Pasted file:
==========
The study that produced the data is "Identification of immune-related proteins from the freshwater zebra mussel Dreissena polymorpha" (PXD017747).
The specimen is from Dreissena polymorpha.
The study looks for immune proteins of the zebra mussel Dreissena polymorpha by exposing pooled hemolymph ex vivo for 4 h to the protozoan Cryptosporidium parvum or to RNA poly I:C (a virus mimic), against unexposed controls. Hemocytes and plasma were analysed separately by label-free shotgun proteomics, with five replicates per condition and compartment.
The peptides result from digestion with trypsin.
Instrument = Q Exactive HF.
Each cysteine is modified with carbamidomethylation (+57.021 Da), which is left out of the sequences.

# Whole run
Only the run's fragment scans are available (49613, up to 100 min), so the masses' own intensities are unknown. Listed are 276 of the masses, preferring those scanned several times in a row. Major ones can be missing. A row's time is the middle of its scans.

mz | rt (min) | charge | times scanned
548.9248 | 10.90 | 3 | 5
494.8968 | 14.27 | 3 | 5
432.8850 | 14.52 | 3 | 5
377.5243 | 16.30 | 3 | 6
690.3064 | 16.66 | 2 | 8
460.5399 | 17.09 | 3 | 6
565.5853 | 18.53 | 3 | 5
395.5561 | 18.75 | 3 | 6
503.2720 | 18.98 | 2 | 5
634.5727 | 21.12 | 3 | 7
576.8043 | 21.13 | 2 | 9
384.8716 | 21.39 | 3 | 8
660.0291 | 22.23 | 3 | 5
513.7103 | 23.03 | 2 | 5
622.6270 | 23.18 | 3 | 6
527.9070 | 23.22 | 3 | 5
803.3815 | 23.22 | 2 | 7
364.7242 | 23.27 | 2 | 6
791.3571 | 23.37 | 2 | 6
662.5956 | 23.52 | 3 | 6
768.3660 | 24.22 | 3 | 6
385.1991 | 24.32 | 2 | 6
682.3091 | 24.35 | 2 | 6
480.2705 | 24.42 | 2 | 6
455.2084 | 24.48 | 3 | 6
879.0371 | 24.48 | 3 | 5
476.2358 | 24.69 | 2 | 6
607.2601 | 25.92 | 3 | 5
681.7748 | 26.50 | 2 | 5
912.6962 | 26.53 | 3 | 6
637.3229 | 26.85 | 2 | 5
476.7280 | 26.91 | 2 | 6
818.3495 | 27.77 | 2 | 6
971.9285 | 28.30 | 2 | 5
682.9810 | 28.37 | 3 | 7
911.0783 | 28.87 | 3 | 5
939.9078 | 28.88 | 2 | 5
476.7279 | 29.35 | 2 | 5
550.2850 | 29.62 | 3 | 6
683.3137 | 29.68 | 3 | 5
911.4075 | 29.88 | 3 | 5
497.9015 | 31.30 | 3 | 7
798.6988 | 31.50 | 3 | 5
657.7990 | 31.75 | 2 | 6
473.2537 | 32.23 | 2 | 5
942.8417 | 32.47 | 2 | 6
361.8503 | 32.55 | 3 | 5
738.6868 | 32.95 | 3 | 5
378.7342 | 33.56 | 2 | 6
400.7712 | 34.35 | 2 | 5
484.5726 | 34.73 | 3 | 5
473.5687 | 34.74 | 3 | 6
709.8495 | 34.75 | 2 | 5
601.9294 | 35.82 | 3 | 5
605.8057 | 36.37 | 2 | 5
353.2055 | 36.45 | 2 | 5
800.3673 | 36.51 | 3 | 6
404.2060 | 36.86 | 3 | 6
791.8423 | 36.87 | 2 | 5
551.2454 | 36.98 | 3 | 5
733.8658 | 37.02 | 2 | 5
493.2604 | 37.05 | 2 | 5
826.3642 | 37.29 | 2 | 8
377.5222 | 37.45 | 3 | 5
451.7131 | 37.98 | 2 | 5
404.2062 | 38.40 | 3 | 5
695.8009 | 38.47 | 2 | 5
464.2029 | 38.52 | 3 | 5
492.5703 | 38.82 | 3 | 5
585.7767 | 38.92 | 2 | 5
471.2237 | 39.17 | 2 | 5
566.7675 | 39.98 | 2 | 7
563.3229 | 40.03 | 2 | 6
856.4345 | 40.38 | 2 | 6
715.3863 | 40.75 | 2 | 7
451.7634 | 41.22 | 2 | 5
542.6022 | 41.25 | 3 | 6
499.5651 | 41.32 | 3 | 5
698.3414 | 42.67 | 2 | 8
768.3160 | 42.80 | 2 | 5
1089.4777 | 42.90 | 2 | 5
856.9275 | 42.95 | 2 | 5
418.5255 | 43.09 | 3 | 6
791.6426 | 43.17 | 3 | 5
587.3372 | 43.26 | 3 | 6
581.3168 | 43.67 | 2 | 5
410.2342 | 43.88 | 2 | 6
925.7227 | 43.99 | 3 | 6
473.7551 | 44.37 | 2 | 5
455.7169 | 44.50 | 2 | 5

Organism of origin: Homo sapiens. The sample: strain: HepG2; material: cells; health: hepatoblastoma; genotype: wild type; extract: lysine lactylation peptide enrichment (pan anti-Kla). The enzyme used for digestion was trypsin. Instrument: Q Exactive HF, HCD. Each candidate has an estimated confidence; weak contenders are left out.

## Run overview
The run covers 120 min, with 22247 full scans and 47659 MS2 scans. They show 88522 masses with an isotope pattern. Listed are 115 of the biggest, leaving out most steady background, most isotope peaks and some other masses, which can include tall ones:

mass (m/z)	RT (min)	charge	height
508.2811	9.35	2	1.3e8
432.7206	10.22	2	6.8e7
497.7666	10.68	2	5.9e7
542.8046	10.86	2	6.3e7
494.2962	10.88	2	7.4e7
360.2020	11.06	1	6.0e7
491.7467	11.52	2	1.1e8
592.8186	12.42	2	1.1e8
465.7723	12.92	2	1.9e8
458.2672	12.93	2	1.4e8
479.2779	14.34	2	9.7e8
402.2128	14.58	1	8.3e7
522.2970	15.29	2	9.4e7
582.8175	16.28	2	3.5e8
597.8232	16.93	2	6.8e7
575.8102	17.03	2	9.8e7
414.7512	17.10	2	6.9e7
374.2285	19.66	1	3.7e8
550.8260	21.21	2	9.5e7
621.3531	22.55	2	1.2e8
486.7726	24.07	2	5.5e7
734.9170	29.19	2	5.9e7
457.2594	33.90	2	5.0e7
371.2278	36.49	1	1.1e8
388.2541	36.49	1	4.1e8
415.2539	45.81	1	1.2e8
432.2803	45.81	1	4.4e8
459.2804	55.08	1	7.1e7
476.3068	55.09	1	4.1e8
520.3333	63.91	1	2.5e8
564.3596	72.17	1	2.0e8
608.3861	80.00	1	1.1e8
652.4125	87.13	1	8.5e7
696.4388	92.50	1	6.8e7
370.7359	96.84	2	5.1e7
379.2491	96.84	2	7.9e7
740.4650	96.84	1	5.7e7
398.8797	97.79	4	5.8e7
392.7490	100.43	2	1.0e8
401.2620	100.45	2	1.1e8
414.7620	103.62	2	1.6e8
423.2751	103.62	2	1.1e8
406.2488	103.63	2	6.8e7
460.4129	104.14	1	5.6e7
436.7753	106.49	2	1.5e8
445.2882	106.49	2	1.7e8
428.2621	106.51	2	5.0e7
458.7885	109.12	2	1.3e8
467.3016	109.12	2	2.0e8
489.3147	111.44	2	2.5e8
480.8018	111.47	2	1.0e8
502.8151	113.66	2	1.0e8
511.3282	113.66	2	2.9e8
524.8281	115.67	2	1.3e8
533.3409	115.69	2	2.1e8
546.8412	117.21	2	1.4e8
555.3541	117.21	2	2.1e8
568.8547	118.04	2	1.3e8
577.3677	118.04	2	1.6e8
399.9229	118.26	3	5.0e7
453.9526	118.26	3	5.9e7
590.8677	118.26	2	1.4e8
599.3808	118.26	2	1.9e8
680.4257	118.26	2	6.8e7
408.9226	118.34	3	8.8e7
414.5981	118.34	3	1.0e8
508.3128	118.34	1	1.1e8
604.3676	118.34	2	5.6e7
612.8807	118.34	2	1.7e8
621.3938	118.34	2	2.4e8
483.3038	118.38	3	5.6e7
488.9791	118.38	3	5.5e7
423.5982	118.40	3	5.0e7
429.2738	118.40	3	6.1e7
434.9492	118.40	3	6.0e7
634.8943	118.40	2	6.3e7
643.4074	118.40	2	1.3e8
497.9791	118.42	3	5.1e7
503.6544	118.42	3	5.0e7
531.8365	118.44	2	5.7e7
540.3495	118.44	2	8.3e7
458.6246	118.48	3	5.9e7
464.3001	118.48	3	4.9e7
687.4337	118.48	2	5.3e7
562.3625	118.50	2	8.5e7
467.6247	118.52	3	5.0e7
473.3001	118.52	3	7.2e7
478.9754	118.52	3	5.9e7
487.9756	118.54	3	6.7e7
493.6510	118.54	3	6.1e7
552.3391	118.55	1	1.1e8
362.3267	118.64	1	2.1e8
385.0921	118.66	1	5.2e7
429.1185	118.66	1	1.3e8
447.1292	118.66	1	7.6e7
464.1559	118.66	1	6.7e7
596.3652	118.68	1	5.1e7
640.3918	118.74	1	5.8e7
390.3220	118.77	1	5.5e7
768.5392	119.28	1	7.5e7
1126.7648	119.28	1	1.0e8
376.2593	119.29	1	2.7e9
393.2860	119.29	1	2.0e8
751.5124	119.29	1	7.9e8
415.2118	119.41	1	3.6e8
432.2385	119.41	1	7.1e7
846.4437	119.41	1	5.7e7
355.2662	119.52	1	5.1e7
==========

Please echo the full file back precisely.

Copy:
The study that produced the data is "Identification of immune-related proteins from the freshwater zebra mussel Dreissena polymorpha" (PXD017747).
The specimen is from Dreissena polymorpha.
The study looks for immune proteins of the zebra mussel Dreissena polymorpha by exposing pooled hemolymph ex vivo for 4 h to the protozoan Cryptosporidium parvum or to RNA poly I:C (a virus mimic), against unexposed controls. Hemocytes and plasma were analysed separately by label-free shotgun proteomics, with five replicates per condition and compartment.
The peptides result from digestion with trypsin.
Instrument = Q Exactive HF.
Each cysteine is modified with carbamidomethylation (+57.021 Da), which is left out of the sequences.

# Whole run
Only the run's fragment scans are available (49613, up to 100 min), so the masses' own intensities are unknown. Listed are 276 of the masses, preferring those scanned several times in a row. Major ones can be missing. A row's time is the middle of its scans.

mz | rt (min) | charge | times scanned
548.9248 | 10.90 | 3 | 5
494.8968 | 14.27 | 3 | 5
432.8850 | 14.52 | 3 | 5
377.5243 | 16.30 | 3 | 6
690.3064 | 16.66 | 2 | 8
460.5399 | 17.09 | 3 | 6
565.5853 | 18.53 | 3 | 5
395.5561 | 18.75 | 3 | 6
503.2720 | 18.98 | 2 | 5
634.5727 | 21.12 | 3 | 7
576.8043 | 21.13 | 2 | 9
384.8716 | 21.39 | 3 | 8
660.0291 | 22.23 | 3 | 5
513.7103 | 23.03 | 2 | 5
622.6270 | 23.18 | 3 | 6
527.9070 | 23.22 | 3 | 5
803.3815 | 23.22 | 2 | 7
364.7242 | 23.27 | 2 | 6
791.3571 | 23.37 | 2 | 6
662.5956 | 23.52 | 3 | 6
768.3660 | 24.22 | 3 | 6
385.1991 | 24.32 | 2 | 6
682.3091 | 24.35 | 2 | 6
480.2705 | 24.42 | 2 | 6
455.2084 | 24.48 | 3 | 6
879.0371 | 24.48 | 3 | 5
476.2358 | 24.69 | 2 | 6
607.2601 | 25.92 | 3 | 5
681.7748 | 26.50 | 2 | 5
912.6962 | 26.53 | 3 | 6
637.3229 | 26.85 | 2 | 5
476.7280 | 26.91 | 2 | 6
818.3495 | 27.77 | 2 | 6
971.9285 | 28.30 | 2 | 5
682.9810 | 28.37 | 3 | 7
911.0783 | 28.87 | 3 | 5
939.9078 | 28.88 | 2 | 5
476.7279 | 29.35 | 2 | 5
550.2850 | 29.62 | 3 | 6
683.3137 | 29.68 | 3 | 5
911.4075 | 29.88 | 3 | 5
497.9015 | 31.30 | 3 | 7
798.6988 | 31.50 | 3 | 5
657.7990 | 31.75 | 2 | 6
473.2537 | 32.23 | 2 | 5
942.8417 | 32.47 | 2 | 6
361.8503 | 32.55 | 3 | 5
738.6868 | 32.95 | 3 | 5
378.7342 | 33.56 | 2 | 6
400.7712 | 34.35 | 2 | 5
484.5726 | 34.73 | 3 | 5
473.5687 | 34.74 | 3 | 6
709.8495 | 34.75 | 2 | 5
601.9294 | 35.82 | 3 | 5
605.8057 | 36.37 | 2 | 5
353.2055 | 36.45 | 2 | 5
800.3673 | 36.51 | 3 | 6
404.2060 | 36.86 | 3 | 6
791.8423 | 36.87 | 2 | 5
551.2454 | 36.98 | 3 | 5
733.8658 | 37.02 | 2 | 5
493.2604 | 37.05 | 2 | 5
826.3642 | 37.29 | 2 | 8
377.5222 | 37.45 | 3 | 5
451.7131 | 37.98 | 2 | 5
404.2062 | 38.40 | 3 | 5
695.8009 | 38.47 | 2 | 5
464.2029 | 38.52 | 3 | 5
492.5703 | 38.82 | 3 | 5
585.7767 | 38.92 | 2 | 5
471.2237 | 39.17 | 2 | 5
566.7675 | 39.98 | 2 | 7
563.3229 | 40.03 | 2 | 6
856.4345 | 40.38 | 2 | 6
715.3863 | 40.75 | 2 | 7
451.7634 | 41.22 | 2 | 5
542.6022 | 41.25 | 3 | 6
499.5651 | 41.32 | 3 | 5
698.3414 | 42.67 | 2 | 8
768.3160 | 42.80 | 2 | 5
1089.4777 | 42.90 | 2 | 5
856.9275 | 42.95 | 2 | 5
418.5255 | 43.09 | 3 | 6
791.6426 | 43.17 | 3 | 5
587.3372 | 43.26 | 3 | 6
581.3168 | 43.67 | 2 | 5
410.2342 | 43.88 | 2 | 6
925.7227 | 43.99 | 3 | 6
473.7551 | 44.37 | 2 | 5
455.7169 | 44.50 | 2 | 5

Organism of origin: Homo sapiens. The sample: strain: HepG2; material: cells; health: hepatoblastoma; genotype: wild type; extract: lysine lactylation peptide enrichment (pan anti-Kla). The enzyme used for digestion was trypsin. Instrument: Q Exactive HF, HCD. Each candidate has an estimated confidence; weak contenders are left out.

## Run overview
The run covers 120 min, with 22247 full scans and 47659 MS2 scans. They show 88522 masses with an isotope pattern. Listed are 115 of the biggest, leaving out most steady background, most isotope peaks and some other masses, which can include tall ones:

mass (m/z)	RT (min)	charge	height
508.2811	9.35	2	1.3e8
432.7206	10.22	2	6.8e7
497.7666	10.68	2	5.9e7
542.8046	10.86	2	6.3e7
494.2962	10.88	2	7.4e7
360.2020	11.06	1	6.0e7
491.7467	11.52	2	1.1e8
592.8186	12.42	2	1.1e8
465.7723	12.92	2	1.9e8
458.2672	12.93	2	1.4e8
479.2779	14.34	2	9.7e8
402.2128	14.58	1	8.3e7
522.2970	15.29	2	9.4e7
582.8175	16.28	2	3.5e8
597.8232	16.93	2	6.8e7
575.8102	17.03	2	9.8e7
414.7512	17.10	2	6.9e7
374.2285	19.66	1	3.7e8
550.8260	21.21	2	9.5e7
621.3531	22.55	2	1.2e8
486.7726	24.07	2	5.5e7
734.9170	29.19	2	5.9e7
457.2594	33.90	2	5.0e7
371.2278	36.49	1	1.1e8
388.2541	36.49	1	4.1e8
415.2539	45.81	1	1.2e8
432.2803	45.81	1	4.4e8
459.2804	55.08	1	7.1e7
476.3068	55.09	1	4.1e8
520.3333	63.91	1	2.5e8
564.3596	72.17	1	2.0e8
608.3861	80.00	1	1.1e8
652.4125	87.13	1	8.5e7
696.4388	92.50	1	6.8e7
370.7359	96.84	2	5.1e7
379.2491	96.84	2	7.9e7
740.4650	96.84	1	5.7e7
398.8797	97.79	4	5.8e7
392.7490	100.43	2	1.0e8
401.2620	100.45	2	1.1e8
414.7620	103.62	2	1.6e8
423.2751	103.62	2	1.1e8
406.2488	103.63	2	6.8e7
460.4129	104.14	1	5.6e7
436.7753	106.49	2	1.5e8
445.2882	106.49	2	1.7e8
428.2621	106.51	2	5.0e7
458.7885	109.12	2	1.3e8
467.3016	109.12	2	2.0e8
489.3147	111.44	2	2.5e8
480.8018	111.47	2	1.0e8
502.8151	113.66	2	1.0e8
511.3282	113.66	2	2.9e8
524.8281	115.67	2	1.3e8
533.3409	115.69	2	2.1e8
546.8412	117.21	2	1.4e8
555.3541	117.21	2	2.1e8
568.8547	118.04	2	1.3e8
577.3677	118.04	2	1.6e8
399.9229	118.26	3	5.0e7
453.9526	118.26	3	5.9e7
590.8677	118.26	2	1.4e8
599.3808	118.26	2	1.9e8
680.4257	118.26	2	6.8e7
408.9226	118.34	3	8.8e7
414.5981	118.34	3	1.0e8
508.3128	118.34	1	1.1e8
604.3676	118.34	2	5.6e7
612.8807	118.34	2	1.7e8
621.3938	118.34	2	2.4e8
483.3038	118.38	3	5.6e7
488.9791	118.38	3	5.5e7
423.5982	118.40	3	5.0e7
429.2738	118.40	3	6.1e7
434.9492	118.40	3	6.0e7
634.8943	118.40	2	6.3e7
643.4074	118.40	2	1.3e8
497.9791	118.42	3	5.1e7
503.6544	118.42	3	5.0e7
531.8365	118.44	2	5.7e7
540.3495	118.44	2	8.3e7
458.6246	118.48	3	5.9e7
464.3001	118.48	3	4.9e7
687.4337	118.48	2	5.3e7
562.3625	118.50	2	8.5e7
467.6247	118.52	3	5.0e7
473.3001	118.52	3	7.2e7
478.9754	118.52	3	5.9e7
487.9756	118.54	3	6.7e7
493.6510	118.54	3	6.1e7
552.3391	118.55	1	1.1e8
362.3267	118.64	1	2.1e8
385.0921	118.66	1	5.2e7
429.1185	118.66	1	1.3e8
447.1292	118.66	1	7.6e7
464.1559	118.66	1	6.7e7
596.3652	118.68	1	5.1e7
640.3918	118.74	1	5.8e7
390.3220	118.77	1	5.5e7
768.5392	119.28	1	7.5e7
1126.7648	119.28	1	1.0e8
376.2593	119.29	1	2.7e9
393.2860	119.29	1	2.0e8
751.5124	119.29	1	7.9e8
415.2118	119.41	1	3.6e8
432.2385	119.41	1	7.1e7
846.4437	119.41	1	5.7e7
355.2662	119.52	1	5.1e7